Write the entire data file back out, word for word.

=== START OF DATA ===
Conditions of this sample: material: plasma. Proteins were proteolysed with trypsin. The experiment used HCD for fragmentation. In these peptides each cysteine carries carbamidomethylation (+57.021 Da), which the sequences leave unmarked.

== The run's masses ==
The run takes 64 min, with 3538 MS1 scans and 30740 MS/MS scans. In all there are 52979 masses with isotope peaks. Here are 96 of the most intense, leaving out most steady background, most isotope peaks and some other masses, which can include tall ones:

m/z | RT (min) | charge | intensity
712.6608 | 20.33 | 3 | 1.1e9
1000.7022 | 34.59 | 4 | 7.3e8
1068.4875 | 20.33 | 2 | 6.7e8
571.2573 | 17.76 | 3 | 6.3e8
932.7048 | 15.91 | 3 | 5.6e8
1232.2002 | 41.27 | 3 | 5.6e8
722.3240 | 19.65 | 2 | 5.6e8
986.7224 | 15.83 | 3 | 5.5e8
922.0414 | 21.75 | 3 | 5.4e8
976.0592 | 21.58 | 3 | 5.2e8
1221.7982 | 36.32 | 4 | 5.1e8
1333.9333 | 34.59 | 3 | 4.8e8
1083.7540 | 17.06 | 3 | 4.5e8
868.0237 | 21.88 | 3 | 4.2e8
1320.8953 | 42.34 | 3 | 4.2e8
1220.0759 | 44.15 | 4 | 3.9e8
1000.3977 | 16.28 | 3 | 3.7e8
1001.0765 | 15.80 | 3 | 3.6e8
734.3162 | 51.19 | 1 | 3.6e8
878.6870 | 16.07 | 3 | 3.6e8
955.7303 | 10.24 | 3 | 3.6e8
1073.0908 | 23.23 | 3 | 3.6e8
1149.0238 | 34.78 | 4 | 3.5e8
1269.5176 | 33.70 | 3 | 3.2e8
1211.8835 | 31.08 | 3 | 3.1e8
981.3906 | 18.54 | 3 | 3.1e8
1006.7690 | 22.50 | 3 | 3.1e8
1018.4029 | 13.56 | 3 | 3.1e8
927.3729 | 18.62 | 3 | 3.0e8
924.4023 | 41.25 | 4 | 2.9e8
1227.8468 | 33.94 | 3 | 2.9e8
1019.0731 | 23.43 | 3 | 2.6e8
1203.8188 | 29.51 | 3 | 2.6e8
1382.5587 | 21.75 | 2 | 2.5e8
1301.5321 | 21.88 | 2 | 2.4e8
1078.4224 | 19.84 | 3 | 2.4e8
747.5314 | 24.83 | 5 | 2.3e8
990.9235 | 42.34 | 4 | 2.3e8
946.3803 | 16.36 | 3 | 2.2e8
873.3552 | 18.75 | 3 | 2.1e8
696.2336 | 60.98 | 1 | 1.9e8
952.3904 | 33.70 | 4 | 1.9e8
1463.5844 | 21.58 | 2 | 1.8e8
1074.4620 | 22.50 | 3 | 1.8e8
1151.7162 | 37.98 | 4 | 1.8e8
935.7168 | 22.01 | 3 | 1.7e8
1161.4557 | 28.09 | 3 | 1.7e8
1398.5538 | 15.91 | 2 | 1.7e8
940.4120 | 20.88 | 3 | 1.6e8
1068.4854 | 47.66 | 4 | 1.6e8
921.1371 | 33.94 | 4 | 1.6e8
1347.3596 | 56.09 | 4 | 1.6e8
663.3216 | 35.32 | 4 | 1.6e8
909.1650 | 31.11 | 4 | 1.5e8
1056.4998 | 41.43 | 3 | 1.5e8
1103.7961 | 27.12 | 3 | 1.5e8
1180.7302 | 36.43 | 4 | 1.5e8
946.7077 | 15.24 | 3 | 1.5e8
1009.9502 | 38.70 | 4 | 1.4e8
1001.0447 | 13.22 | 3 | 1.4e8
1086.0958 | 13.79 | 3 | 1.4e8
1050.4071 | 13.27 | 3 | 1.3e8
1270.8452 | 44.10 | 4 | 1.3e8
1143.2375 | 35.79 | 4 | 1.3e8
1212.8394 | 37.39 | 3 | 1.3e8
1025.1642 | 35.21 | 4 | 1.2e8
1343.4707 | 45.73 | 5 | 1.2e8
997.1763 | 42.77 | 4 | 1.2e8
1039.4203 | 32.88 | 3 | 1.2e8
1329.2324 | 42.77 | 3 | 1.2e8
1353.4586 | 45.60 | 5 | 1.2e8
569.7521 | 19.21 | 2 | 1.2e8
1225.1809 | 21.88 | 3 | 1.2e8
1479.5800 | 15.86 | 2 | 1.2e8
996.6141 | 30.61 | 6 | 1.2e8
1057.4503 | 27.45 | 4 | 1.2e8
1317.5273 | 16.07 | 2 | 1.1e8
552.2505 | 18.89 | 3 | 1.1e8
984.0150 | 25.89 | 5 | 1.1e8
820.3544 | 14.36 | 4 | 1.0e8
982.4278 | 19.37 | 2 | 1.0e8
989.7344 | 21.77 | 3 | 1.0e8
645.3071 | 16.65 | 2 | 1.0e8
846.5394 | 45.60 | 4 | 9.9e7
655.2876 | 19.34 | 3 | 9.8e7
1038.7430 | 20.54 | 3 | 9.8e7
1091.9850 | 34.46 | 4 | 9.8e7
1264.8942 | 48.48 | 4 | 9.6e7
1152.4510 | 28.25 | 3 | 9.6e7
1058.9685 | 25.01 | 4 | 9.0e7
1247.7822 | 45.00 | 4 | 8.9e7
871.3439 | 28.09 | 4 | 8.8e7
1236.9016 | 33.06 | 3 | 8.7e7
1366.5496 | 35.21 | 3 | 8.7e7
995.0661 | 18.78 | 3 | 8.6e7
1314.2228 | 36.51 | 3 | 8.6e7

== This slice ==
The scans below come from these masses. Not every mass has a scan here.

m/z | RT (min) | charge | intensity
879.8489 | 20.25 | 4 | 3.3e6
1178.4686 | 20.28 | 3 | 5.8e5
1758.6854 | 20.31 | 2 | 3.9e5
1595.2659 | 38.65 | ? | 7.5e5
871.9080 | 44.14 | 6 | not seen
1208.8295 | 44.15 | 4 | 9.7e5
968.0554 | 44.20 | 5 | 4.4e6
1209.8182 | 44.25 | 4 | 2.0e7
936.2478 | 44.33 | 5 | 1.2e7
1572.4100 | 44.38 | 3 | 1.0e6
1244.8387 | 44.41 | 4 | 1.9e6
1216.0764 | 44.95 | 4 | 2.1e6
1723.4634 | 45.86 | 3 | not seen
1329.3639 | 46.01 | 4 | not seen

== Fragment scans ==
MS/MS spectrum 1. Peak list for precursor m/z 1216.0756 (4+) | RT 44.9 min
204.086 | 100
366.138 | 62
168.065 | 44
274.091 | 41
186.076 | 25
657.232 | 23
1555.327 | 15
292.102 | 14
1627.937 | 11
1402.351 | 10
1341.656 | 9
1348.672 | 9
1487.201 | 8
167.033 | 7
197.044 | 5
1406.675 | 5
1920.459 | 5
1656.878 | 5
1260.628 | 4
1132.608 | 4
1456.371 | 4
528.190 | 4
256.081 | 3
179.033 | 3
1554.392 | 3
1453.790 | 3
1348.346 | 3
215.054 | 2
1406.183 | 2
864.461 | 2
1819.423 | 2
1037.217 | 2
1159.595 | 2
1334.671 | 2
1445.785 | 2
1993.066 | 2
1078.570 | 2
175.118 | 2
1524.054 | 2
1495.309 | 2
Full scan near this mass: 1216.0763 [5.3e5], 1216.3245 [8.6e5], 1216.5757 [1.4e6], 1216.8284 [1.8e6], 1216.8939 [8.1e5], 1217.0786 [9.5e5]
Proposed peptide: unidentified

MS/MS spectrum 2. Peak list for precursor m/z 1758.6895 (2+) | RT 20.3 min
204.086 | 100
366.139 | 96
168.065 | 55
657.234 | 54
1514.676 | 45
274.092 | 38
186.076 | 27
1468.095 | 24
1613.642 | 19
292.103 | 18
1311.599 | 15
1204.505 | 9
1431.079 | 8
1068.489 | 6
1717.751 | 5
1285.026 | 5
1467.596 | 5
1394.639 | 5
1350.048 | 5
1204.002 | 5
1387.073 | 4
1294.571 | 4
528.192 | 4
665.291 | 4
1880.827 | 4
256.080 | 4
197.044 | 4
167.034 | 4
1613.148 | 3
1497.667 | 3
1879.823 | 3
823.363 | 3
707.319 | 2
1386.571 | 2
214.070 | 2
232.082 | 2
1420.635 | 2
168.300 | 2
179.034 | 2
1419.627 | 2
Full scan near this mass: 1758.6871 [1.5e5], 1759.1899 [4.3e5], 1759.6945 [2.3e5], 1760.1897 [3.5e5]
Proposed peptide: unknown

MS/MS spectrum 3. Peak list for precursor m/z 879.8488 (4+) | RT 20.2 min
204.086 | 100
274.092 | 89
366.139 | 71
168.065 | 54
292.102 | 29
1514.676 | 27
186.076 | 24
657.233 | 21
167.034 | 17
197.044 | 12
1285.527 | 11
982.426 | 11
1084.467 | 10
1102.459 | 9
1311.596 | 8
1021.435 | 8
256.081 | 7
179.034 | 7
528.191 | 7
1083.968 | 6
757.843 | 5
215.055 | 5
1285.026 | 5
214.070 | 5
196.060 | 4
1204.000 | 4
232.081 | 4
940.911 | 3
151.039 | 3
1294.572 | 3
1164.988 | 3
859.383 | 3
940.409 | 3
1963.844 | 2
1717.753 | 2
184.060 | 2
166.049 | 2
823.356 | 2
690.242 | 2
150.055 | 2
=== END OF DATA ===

Conditions of this sample: material: plasma. Proteins were proteolysed with trypsin. The experiment used HCD for fragmentation. In these peptides each cysteine carries carbamidomethylation (+57.021 Da), which the sequences leave unmarked.

== The run's masses ==
The run takes 64 min, with 3538 MS1 scans and 30740 MS/MS scans. In all there are 52979 masses with isotope peaks. Here are 96 of the most intense, leaving out most steady background, most isotope peaks and some other masses, which can include tall ones:

m/z | RT (min) | charge | intensity
712.6608 | 20.33 | 3 | 1.1e9
1000.7022 | 34.59 | 4 | 7.3e8
1068.4875 | 20.33 | 2 | 6.7e8
571.2573 | 17.76 | 3 | 6.3e8
932.7048 | 15.91 | 3 | 5.6e8
1232.2002 | 41.27 | 3 | 5.6e8
722.3240 | 19.65 | 2 | 5.6e8
986.7224 | 15.83 | 3 | 5.5e8
922.0414 | 21.75 | 3 | 5.4e8
976.0592 | 21.58 | 3 | 5.2e8
1221.7982 | 36.32 | 4 | 5.1e8
1333.9333 | 34.59 | 3 | 4.8e8
1083.7540 | 17.06 | 3 | 4.5e8
868.0237 | 21.88 | 3 | 4.2e8
1320.8953 | 42.34 | 3 | 4.2e8
1220.0759 | 44.15 | 4 | 3.9e8
1000.3977 | 16.28 | 3 | 3.7e8
1001.0765 | 15.80 | 3 | 3.6e8
734.3162 | 51.19 | 1 | 3.6e8
878.6870 | 16.07 | 3 | 3.6e8
955.7303 | 10.24 | 3 | 3.6e8
1073.0908 | 23.23 | 3 | 3.6e8
1149.0238 | 34.78 | 4 | 3.5e8
1269.5176 | 33.70 | 3 | 3.2e8
1211.8835 | 31.08 | 3 | 3.1e8
981.3906 | 18.54 | 3 | 3.1e8
1006.7690 | 22.50 | 3 | 3.1e8
1018.4029 | 13.56 | 3 | 3.1e8
927.3729 | 18.62 | 3 | 3.0e8
924.4023 | 41.25 | 4 | 2.9e8
1227.8468 | 33.94 | 3 | 2.9e8
1019.0731 | 23.43 | 3 | 2.6e8
1203.8188 | 29.51 | 3 | 2.6e8
1382.5587 | 21.75 | 2 | 2.5e8
1301.5321 | 21.88 | 2 | 2.4e8
1078.4224 | 19.84 | 3 | 2.4e8
747.5314 | 24.83 | 5 | 2.3e8
990.9235 | 42.34 | 4 | 2.3e8
946.3803 | 16.36 | 3 | 2.2e8
873.3552 | 18.75 | 3 | 2.1e8
696.2336 | 60.98 | 1 | 1.9e8
952.3904 | 33.70 | 4 | 1.9e8
1463.5844 | 21.58 | 2 | 1.8e8
1074.4620 | 22.50 | 3 | 1.8e8
1151.7162 | 37.98 | 4 | 1.8e8
935.7168 | 22.01 | 3 | 1.7e8
1161.4557 | 28.09 | 3 | 1.7e8
1398.5538 | 15.91 | 2 | 1.7e8
940.4120 | 20.88 | 3 | 1.6e8
1068.4854 | 47.66 | 4 | 1.6e8
921.1371 | 33.94 | 4 | 1.6e8
1347.3596 | 56.09 | 4 | 1.6e8
663.3216 | 35.32 | 4 | 1.6e8
909.1650 | 31.11 | 4 | 1.5e8
1056.4998 | 41.43 | 3 | 1.5e8
1103.7961 | 27.12 | 3 | 1.5e8
1180.7302 | 36.43 | 4 | 1.5e8
946.7077 | 15.24 | 3 | 1.5e8
1009.9502 | 38.70 | 4 | 1.4e8
1001.0447 | 13.22 | 3 | 1.4e8
1086.0958 | 13.79 | 3 | 1.4e8
1050.4071 | 13.27 | 3 | 1.3e8
1270.8452 | 44.10 | 4 | 1.3e8
1143.2375 | 35.79 | 4 | 1.3e8
1212.8394 | 37.39 | 3 | 1.3e8
1025.1642 | 35.21 | 4 | 1.2e8
1343.4707 | 45.73 | 5 | 1.2e8
997.1763 | 42.77 | 4 | 1.2e8
1039.4203 | 32.88 | 3 | 1.2e8
1329.2324 | 42.77 | 3 | 1.2e8
1353.4586 | 45.60 | 5 | 1.2e8
569.7521 | 19.21 | 2 | 1.2e8
1225.1809 | 21.88 | 3 | 1.2e8
1479.5800 | 15.86 | 2 | 1.2e8
996.6141 | 30.61 | 6 | 1.2e8
1057.4503 | 27.45 | 4 | 1.2e8
1317.5273 | 16.07 | 2 | 1.1e8
552.2505 | 18.89 | 3 | 1.1e8
984.0150 | 25.89 | 5 | 1.1e8
820.3544 | 14.36 | 4 | 1.0e8
982.4278 | 19.37 | 2 | 1.0e8
989.7344 | 21.77 | 3 | 1.0e8
645.3071 | 16.65 | 2 | 1.0e8
846.5394 | 45.60 | 4 | 9.9e7
655.2876 | 19.34 | 3 | 9.8e7
1038.7430 | 20.54 | 3 | 9.8e7
1091.9850 | 34.46 | 4 | 9.8e7
1264.8942 | 48.48 | 4 | 9.6e7
1152.4510 | 28.25 | 3 | 9.6e7
1058.9685 | 25.01 | 4 | 9.0e7
1247.7822 | 45.00 | 4 | 8.9e7
871.3439 | 28.09 | 4 | 8.8e7
1236.9016 | 33.06 | 3 | 8.7e7
1366.5496 | 35.21 | 3 | 8.7e7
995.0661 | 18.78 | 3 | 8.6e7
1314.2228 | 36.51 | 3 | 8.6e7

== This slice ==
The scans below come from these masses. Not every mass has a scan here.

m/z | RT (min) | charge | intensity
879.8489 | 20.25 | 4 | 3.3e6
1178.4686 | 20.28 | 3 | 5.8e5
1758.6854 | 20.31 | 2 | 3.9e5
1595.2659 | 38.65 | ? | 7.5e5
871.9080 | 44.14 | 6 | not seen
1208.8295 | 44.15 | 4 | 9.7e5
968.0554 | 44.20 | 5 | 4.4e6
1209.8182 | 44.25 | 4 | 2.0e7
936.2478 | 44.33 | 5 | 1.2e7
1572.4100 | 44.38 | 3 | 1.0e6
1244.8387 | 44.41 | 4 | 1.9e6
1216.0764 | 44.95 | 4 | 2.1e6
1723.4634 | 45.86 | 3 | not seen
1329.3639 | 46.01 | 4 | not seen

== Fragment scans ==
MS/MS spectrum 1. Peak list for precursor m/z 1216.0756 (4+) | RT 44.9 min
204.086 | 100
366.138 | 62
168.065 | 44
274.091 | 41
186.076 | 25
657.232 | 23
1555.327 | 15
292.102 | 14
1627.937 | 11
1402.351 | 10
1341.656 | 9
1348.672 | 9
1487.201 | 8
167.033 | 7
197.044 | 5
1406.675 | 5
1920.459 | 5
1656.878 | 5
1260.628 | 4
1132.608 | 4
1456.371 | 4
528.190 | 4
256.081 | 3
179.033 | 3
1554.392 | 3
1453.790 | 3
1348.346 | 3
215.054 | 2
1406.183 | 2
864.461 | 2
1819.423 | 2
1037.217 | 2
1159.595 | 2
1334.671 | 2
1445.785 | 2
1993.066 | 2
1078.570 | 2
175.118 | 2
1524.054 | 2
1495.309 | 2
Full scan near this mass: 1216.0763 [5.3e5], 1216.3245 [8.6e5], 1216.5757 [1.4e6], 1216.8284 [1.8e6], 1216.8939 [8.1e5], 1217.0786 [9.5e5]
Proposed peptide: unidentified

MS/MS spectrum 2. Peak list for precursor m/z 1758.6895 (2+) | RT 20.3 min
204.086 | 100
366.139 | 96
168.065 | 55
657.234 | 54
1514.676 | 45
274.092 | 38
186.076 | 27
1468.095 | 24
1613.642 | 19
292.103 | 18
1311.599 | 15
1204.505 | 9
1431.079 | 8
1068.489 | 6
1717.751 | 5
1285.026 | 5
1467.596 | 5
1394.639 | 5
1350.048 | 5
1204.002 | 5
1387.073 | 4
1294.571 | 4
528.192 | 4
665.291 | 4
1880.827 | 4
256.080 | 4
197.044 | 4
167.034 | 4
1613.148 | 3
1497.667 | 3
1879.823 | 3
823.363 | 3
707.319 | 2
1386.571 | 2
214.070 | 2
232.082 | 2
1420.635 | 2
168.300 | 2
179.034 | 2
1419.627 | 2
Full scan near this mass: 1758.6871 [1.5e5], 1759.1899 [4.3e5], 1759.6945 [2.3e5], 1760.1897 [3.5e5]
Proposed peptide: unknown

MS/MS spectrum 3. Peak list for precursor m/z 879.8488 (4+) | RT 20.2 min
204.086 | 100
274.092 | 89
366.139 | 71
168.065 | 54
292.102 | 29
1514.676 | 27
186.076 | 24
657.233 | 21
167.034 | 17
197.044 | 12
1285.527 | 11
982.426 | 11
1084.467 | 10
1102.459 | 9
1311.596 | 8
1021.435 | 8
256.081 | 7
179.034 | 7
528.191 | 7
1083.968 | 6
757.843 | 5
215.055 | 5
1285.026 | 5
214.070 | 5
196.060 | 4
1204.000 | 4
232.081 | 4
940.911 | 3
151.039 | 3
1294.572 | 3
1164.988 | 3
859.383 | 3
940.409 | 3
1963.844 | 2
1717.753 | 2
184.060 | 2
166.049 | 2
823.356 | 2
690.242 | 2
150.055 | 2